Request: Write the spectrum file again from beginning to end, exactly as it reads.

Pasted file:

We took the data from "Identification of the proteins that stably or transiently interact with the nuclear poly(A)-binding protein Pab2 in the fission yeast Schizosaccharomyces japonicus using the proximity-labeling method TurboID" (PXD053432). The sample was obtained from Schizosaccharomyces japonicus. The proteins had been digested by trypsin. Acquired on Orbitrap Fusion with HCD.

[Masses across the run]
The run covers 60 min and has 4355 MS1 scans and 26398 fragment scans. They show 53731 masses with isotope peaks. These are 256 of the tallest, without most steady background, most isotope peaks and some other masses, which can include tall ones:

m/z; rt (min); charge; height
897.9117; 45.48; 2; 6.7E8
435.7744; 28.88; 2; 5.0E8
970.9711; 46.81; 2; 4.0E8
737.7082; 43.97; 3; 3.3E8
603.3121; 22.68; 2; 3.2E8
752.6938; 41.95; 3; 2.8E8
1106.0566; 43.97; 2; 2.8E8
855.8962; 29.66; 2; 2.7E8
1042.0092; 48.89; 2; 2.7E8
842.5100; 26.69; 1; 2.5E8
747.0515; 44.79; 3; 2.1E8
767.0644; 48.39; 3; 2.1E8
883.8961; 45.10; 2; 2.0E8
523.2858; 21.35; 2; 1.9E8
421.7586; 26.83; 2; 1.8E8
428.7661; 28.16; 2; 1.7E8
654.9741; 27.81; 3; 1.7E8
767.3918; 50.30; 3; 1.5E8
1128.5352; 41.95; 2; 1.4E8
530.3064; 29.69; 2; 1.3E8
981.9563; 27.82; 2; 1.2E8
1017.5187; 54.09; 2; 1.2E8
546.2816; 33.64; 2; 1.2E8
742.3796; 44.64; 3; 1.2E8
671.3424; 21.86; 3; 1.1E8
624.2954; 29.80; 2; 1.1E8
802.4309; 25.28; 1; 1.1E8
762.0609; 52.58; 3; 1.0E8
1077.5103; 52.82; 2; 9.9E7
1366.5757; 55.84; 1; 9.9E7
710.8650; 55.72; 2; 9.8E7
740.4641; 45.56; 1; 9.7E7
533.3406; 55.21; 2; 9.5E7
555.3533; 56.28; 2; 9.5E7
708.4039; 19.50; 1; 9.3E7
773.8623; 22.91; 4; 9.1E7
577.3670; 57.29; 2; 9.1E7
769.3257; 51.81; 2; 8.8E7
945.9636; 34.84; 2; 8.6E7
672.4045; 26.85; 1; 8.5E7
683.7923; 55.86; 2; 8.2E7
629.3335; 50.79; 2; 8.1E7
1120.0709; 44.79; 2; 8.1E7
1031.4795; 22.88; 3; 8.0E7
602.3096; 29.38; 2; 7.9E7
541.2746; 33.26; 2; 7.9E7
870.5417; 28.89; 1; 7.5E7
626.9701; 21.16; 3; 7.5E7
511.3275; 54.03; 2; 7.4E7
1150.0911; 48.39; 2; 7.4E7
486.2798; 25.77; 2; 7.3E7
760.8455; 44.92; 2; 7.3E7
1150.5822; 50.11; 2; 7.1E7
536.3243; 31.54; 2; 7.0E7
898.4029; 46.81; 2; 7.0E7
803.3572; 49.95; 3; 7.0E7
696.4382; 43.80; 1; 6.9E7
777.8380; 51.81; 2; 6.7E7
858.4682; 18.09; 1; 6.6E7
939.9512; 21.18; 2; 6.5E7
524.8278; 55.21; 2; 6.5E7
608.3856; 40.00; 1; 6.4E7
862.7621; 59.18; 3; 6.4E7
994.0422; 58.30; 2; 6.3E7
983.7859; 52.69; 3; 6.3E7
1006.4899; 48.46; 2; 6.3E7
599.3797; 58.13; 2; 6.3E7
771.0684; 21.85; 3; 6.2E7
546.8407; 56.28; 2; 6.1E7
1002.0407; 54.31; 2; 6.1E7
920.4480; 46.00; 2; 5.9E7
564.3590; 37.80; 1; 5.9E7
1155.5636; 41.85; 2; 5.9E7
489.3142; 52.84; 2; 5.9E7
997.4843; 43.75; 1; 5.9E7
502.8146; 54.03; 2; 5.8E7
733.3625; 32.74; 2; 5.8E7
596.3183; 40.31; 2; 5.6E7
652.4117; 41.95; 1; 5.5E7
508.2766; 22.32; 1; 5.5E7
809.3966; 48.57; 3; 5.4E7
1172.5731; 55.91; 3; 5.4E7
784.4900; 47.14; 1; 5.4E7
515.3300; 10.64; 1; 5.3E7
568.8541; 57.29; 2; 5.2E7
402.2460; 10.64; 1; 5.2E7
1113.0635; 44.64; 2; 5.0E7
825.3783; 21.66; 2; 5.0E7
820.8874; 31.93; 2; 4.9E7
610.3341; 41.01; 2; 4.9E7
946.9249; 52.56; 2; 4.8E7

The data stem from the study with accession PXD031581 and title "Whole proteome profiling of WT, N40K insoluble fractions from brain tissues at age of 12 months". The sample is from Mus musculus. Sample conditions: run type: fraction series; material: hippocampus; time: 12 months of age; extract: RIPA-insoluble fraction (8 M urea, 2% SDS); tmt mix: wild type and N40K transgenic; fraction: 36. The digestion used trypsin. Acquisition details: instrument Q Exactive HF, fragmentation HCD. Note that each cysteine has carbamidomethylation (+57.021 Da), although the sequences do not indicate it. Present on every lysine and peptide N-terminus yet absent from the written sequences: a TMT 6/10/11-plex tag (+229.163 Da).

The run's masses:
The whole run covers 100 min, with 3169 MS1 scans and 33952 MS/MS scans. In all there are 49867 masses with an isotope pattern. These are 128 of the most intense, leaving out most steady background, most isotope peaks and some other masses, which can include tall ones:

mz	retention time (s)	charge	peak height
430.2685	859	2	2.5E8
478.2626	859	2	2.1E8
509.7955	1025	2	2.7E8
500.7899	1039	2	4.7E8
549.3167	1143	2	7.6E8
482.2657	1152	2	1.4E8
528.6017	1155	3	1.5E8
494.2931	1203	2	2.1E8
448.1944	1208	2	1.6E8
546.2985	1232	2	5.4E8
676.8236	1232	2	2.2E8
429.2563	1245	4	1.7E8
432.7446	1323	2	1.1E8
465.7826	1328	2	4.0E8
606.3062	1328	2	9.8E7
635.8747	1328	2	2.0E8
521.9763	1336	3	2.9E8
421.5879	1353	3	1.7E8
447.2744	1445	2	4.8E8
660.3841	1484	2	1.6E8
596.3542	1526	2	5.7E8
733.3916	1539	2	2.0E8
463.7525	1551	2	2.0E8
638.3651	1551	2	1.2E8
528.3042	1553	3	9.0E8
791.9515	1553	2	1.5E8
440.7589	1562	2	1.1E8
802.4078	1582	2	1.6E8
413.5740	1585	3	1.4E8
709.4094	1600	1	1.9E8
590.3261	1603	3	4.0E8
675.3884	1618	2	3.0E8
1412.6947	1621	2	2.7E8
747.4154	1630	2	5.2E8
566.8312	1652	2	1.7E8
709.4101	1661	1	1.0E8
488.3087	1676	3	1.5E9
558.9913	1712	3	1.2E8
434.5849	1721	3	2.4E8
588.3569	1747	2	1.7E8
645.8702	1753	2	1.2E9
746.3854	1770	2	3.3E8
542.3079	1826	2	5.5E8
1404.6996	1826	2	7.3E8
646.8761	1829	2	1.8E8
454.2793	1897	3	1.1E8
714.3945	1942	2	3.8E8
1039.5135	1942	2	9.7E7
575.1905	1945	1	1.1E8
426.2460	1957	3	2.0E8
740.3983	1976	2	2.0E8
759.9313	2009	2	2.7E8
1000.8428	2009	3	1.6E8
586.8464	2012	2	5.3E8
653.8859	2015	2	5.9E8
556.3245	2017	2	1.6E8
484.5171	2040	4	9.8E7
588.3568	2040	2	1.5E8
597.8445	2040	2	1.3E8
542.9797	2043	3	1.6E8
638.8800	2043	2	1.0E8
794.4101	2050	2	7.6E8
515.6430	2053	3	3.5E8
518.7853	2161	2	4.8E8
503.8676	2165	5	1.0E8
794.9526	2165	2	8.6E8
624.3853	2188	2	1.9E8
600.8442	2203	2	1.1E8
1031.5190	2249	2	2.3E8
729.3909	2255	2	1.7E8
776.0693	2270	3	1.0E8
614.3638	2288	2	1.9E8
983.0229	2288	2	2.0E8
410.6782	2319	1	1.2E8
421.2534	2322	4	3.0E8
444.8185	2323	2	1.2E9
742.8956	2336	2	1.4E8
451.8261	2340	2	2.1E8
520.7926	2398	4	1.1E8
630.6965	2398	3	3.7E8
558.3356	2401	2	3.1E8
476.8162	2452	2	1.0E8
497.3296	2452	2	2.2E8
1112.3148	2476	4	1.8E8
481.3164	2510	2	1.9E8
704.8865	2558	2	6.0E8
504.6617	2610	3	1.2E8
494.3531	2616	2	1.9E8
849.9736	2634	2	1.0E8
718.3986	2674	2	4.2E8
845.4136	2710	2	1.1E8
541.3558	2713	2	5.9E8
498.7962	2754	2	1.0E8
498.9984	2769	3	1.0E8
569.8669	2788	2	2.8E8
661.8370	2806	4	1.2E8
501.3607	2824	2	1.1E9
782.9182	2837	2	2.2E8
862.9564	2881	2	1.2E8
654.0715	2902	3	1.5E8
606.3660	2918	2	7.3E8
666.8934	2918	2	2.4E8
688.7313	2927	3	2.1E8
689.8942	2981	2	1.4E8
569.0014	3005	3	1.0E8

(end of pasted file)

We took the data from "Identification of the proteins that stably or transiently interact with the nuclear poly(A)-binding protein Pab2 in the fission yeast Schizosaccharomyces japonicus using the proximity-labeling method TurboID" (PXD053432). The sample was obtained from Schizosaccharomyces japonicus. The proteins had been digested by trypsin. Acquired on Orbitrap Fusion with HCD.

[Masses across the run]
The run covers 60 min and has 4355 MS1 scans and 26398 fragment scans. They show 53731 masses with isotope peaks. These are 256 of the tallest, without most steady background, most isotope peaks and some other masses, which can include tall ones:

m/z; rt (min); charge; height
897.9117; 45.48; 2; 6.7E8
435.7744; 28.88; 2; 5.0E8
970.9711; 46.81; 2; 4.0E8
737.7082; 43.97; 3; 3.3E8
603.3121; 22.68; 2; 3.2E8
752.6938; 41.95; 3; 2.8E8
1106.0566; 43.97; 2; 2.8E8
855.8962; 29.66; 2; 2.7E8
1042.0092; 48.89; 2; 2.7E8
842.5100; 26.69; 1; 2.5E8
747.0515; 44.79; 3; 2.1E8
767.0644; 48.39; 3; 2.1E8
883.8961; 45.10; 2; 2.0E8
523.2858; 21.35; 2; 1.9E8
421.7586; 26.83; 2; 1.8E8
428.7661; 28.16; 2; 1.7E8
654.9741; 27.81; 3; 1.7E8
767.3918; 50.30; 3; 1.5E8
1128.5352; 41.95; 2; 1.4E8
530.3064; 29.69; 2; 1.3E8
981.9563; 27.82; 2; 1.2E8
1017.5187; 54.09; 2; 1.2E8
546.2816; 33.64; 2; 1.2E8
742.3796; 44.64; 3; 1.2E8
671.3424; 21.86; 3; 1.1E8
624.2954; 29.80; 2; 1.1E8
802.4309; 25.28; 1; 1.1E8
762.0609; 52.58; 3; 1.0E8
1077.5103; 52.82; 2; 9.9E7
1366.5757; 55.84; 1; 9.9E7
710.8650; 55.72; 2; 9.8E7
740.4641; 45.56; 1; 9.7E7
533.3406; 55.21; 2; 9.5E7
555.3533; 56.28; 2; 9.5E7
708.4039; 19.50; 1; 9.3E7
773.8623; 22.91; 4; 9.1E7
577.3670; 57.29; 2; 9.1E7
769.3257; 51.81; 2; 8.8E7
945.9636; 34.84; 2; 8.6E7
672.4045; 26.85; 1; 8.5E7
683.7923; 55.86; 2; 8.2E7
629.3335; 50.79; 2; 8.1E7
1120.0709; 44.79; 2; 8.1E7
1031.4795; 22.88; 3; 8.0E7
602.3096; 29.38; 2; 7.9E7
541.2746; 33.26; 2; 7.9E7
870.5417; 28.89; 1; 7.5E7
626.9701; 21.16; 3; 7.5E7
511.3275; 54.03; 2; 7.4E7
1150.0911; 48.39; 2; 7.4E7
486.2798; 25.77; 2; 7.3E7
760.8455; 44.92; 2; 7.3E7
1150.5822; 50.11; 2; 7.1E7
536.3243; 31.54; 2; 7.0E7
898.4029; 46.81; 2; 7.0E7
803.3572; 49.95; 3; 7.0E7
696.4382; 43.80; 1; 6.9E7
777.8380; 51.81; 2; 6.7E7
858.4682; 18.09; 1; 6.6E7
939.9512; 21.18; 2; 6.5E7
524.8278; 55.21; 2; 6.5E7
608.3856; 40.00; 1; 6.4E7
862.7621; 59.18; 3; 6.4E7
994.0422; 58.30; 2; 6.3E7
983.7859; 52.69; 3; 6.3E7
1006.4899; 48.46; 2; 6.3E7
599.3797; 58.13; 2; 6.3E7
771.0684; 21.85; 3; 6.2E7
546.8407; 56.28; 2; 6.1E7
1002.0407; 54.31; 2; 6.1E7
920.4480; 46.00; 2; 5.9E7
564.3590; 37.80; 1; 5.9E7
1155.5636; 41.85; 2; 5.9E7
489.3142; 52.84; 2; 5.9E7
997.4843; 43.75; 1; 5.9E7
502.8146; 54.03; 2; 5.8E7
733.3625; 32.74; 2; 5.8E7
596.3183; 40.31; 2; 5.6E7
652.4117; 41.95; 1; 5.5E7
508.2766; 22.32; 1; 5.5E7
809.3966; 48.57; 3; 5.4E7
1172.5731; 55.91; 3; 5.4E7
784.4900; 47.14; 1; 5.4E7
515.3300; 10.64; 1; 5.3E7
568.8541; 57.29; 2; 5.2E7
402.2460; 10.64; 1; 5.2E7
1113.0635; 44.64; 2; 5.0E7
825.3783; 21.66; 2; 5.0E7
820.8874; 31.93; 2; 4.9E7
610.3341; 41.01; 2; 4.9E7
946.9249; 52.56; 2; 4.8E7

The data stem from the study with accession PXD031581 and title "Whole proteome profiling of WT, N40K insoluble fractions from brain tissues at age of 12 months". The sample is from Mus musculus. Sample conditions: run type: fraction series; material: hippocampus; time: 12 months of age; extract: RIPA-insoluble fraction (8 M urea, 2% SDS); tmt mix: wild type and N40K transgenic; fraction: 36. The digestion used trypsin. Acquisition details: instrument Q Exactive HF, fragmentation HCD. Note that each cysteine has carbamidomethylation (+57.021 Da), although the sequences do not indicate it. Present on every lysine and peptide N-terminus yet absent from the written sequences: a TMT 6/10/11-plex tag (+229.163 Da).

The run's masses:
The whole run covers 100 min, with 3169 MS1 scans and 33952 MS/MS scans. In all there are 49867 masses with an isotope pattern. These are 128 of the most intense, leaving out most steady background, most isotope peaks and some other masses, which can include tall ones:

mz	retention time (s)	charge	peak height
430.2685	859	2	2.5E8
478.2626	859	2	2.1E8
509.7955	1025	2	2.7E8
500.7899	1039	2	4.7E8
549.3167	1143	2	7.6E8
482.2657	1152	2	1.4E8
528.6017	1155	3	1.5E8
494.2931	1203	2	2.1E8
448.1944	1208	2	1.6E8
546.2985	1232	2	5.4E8
676.8236	1232	2	2.2E8
429.2563	1245	4	1.7E8
432.7446	1323	2	1.1E8
465.7826	1328	2	4.0E8
606.3062	1328	2	9.8E7
635.8747	1328	2	2.0E8
521.9763	1336	3	2.9E8
421.5879	1353	3	1.7E8
447.2744	1445	2	4.8E8
660.3841	1484	2	1.6E8
596.3542	1526	2	5.7E8
733.3916	1539	2	2.0E8
463.7525	1551	2	2.0E8
638.3651	1551	2	1.2E8
528.3042	1553	3	9.0E8
791.9515	1553	2	1.5E8
440.7589	1562	2	1.1E8
802.4078	1582	2	1.6E8
413.5740	1585	3	1.4E8
709.4094	1600	1	1.9E8
590.3261	1603	3	4.0E8
675.3884	1618	2	3.0E8
1412.6947	1621	2	2.7E8
747.4154	1630	2	5.2E8
566.8312	1652	2	1.7E8
709.4101	1661	1	1.0E8
488.3087	1676	3	1.5E9
558.9913	1712	3	1.2E8
434.5849	1721	3	2.4E8
588.3569	1747	2	1.7E8
645.8702	1753	2	1.2E9
746.3854	1770	2	3.3E8
542.3079	1826	2	5.5E8
1404.6996	1826	2	7.3E8
646.8761	1829	2	1.8E8
454.2793	1897	3	1.1E8
714.3945	1942	2	3.8E8
1039.5135	1942	2	9.7E7
575.1905	1945	1	1.1E8
426.2460	1957	3	2.0E8
740.3983	1976	2	2.0E8
759.9313	2009	2	2.7E8
1000.8428	2009	3	1.6E8
586.8464	2012	2	5.3E8
653.8859	2015	2	5.9E8
556.3245	2017	2	1.6E8
484.5171	2040	4	9.8E7
588.3568	2040	2	1.5E8
597.8445	2040	2	1.3E8
542.9797	2043	3	1.6E8
638.8800	2043	2	1.0E8
794.4101	2050	2	7.6E8
515.6430	2053	3	3.5E8
518.7853	2161	2	4.8E8
503.8676	2165	5	1.0E8
794.9526	2165	2	8.6E8
624.3853	2188	2	1.9E8
600.8442	2203	2	1.1E8
1031.5190	2249	2	2.3E8
729.3909	2255	2	1.7E8
776.0693	2270	3	1.0E8
614.3638	2288	2	1.9E8
983.0229	2288	2	2.0E8
410.6782	2319	1	1.2E8
421.2534	2322	4	3.0E8
444.8185	2323	2	1.2E9
742.8956	2336	2	1.4E8
451.8261	2340	2	2.1E8
520.7926	2398	4	1.1E8
630.6965	2398	3	3.7E8
558.3356	2401	2	3.1E8
476.8162	2452	2	1.0E8
497.3296	2452	2	2.2E8
1112.3148	2476	4	1.8E8
481.3164	2510	2	1.9E8
704.8865	2558	2	6.0E8
504.6617	2610	3	1.2E8
494.3531	2616	2	1.9E8
849.9736	2634	2	1.0E8
718.3986	2674	2	4.2E8
845.4136	2710	2	1.1E8
541.3558	2713	2	5.9E8
498.7962	2754	2	1.0E8
498.9984	2769	3	1.0E8
569.8669	2788	2	2.8E8
661.8370	2806	4	1.2E8
501.3607	2824	2	1.1E9
782.9182	2837	2	2.2E8
862.9564	2881	2	1.2E8
654.0715	2902	3	1.5E8
606.3660	2918	2	7.3E8
666.8934	2918	2	2.4E8
688.7313	2927	3	2.1E8
689.8942	2981	2	1.4E8
569.0014	3005	3	1.0E8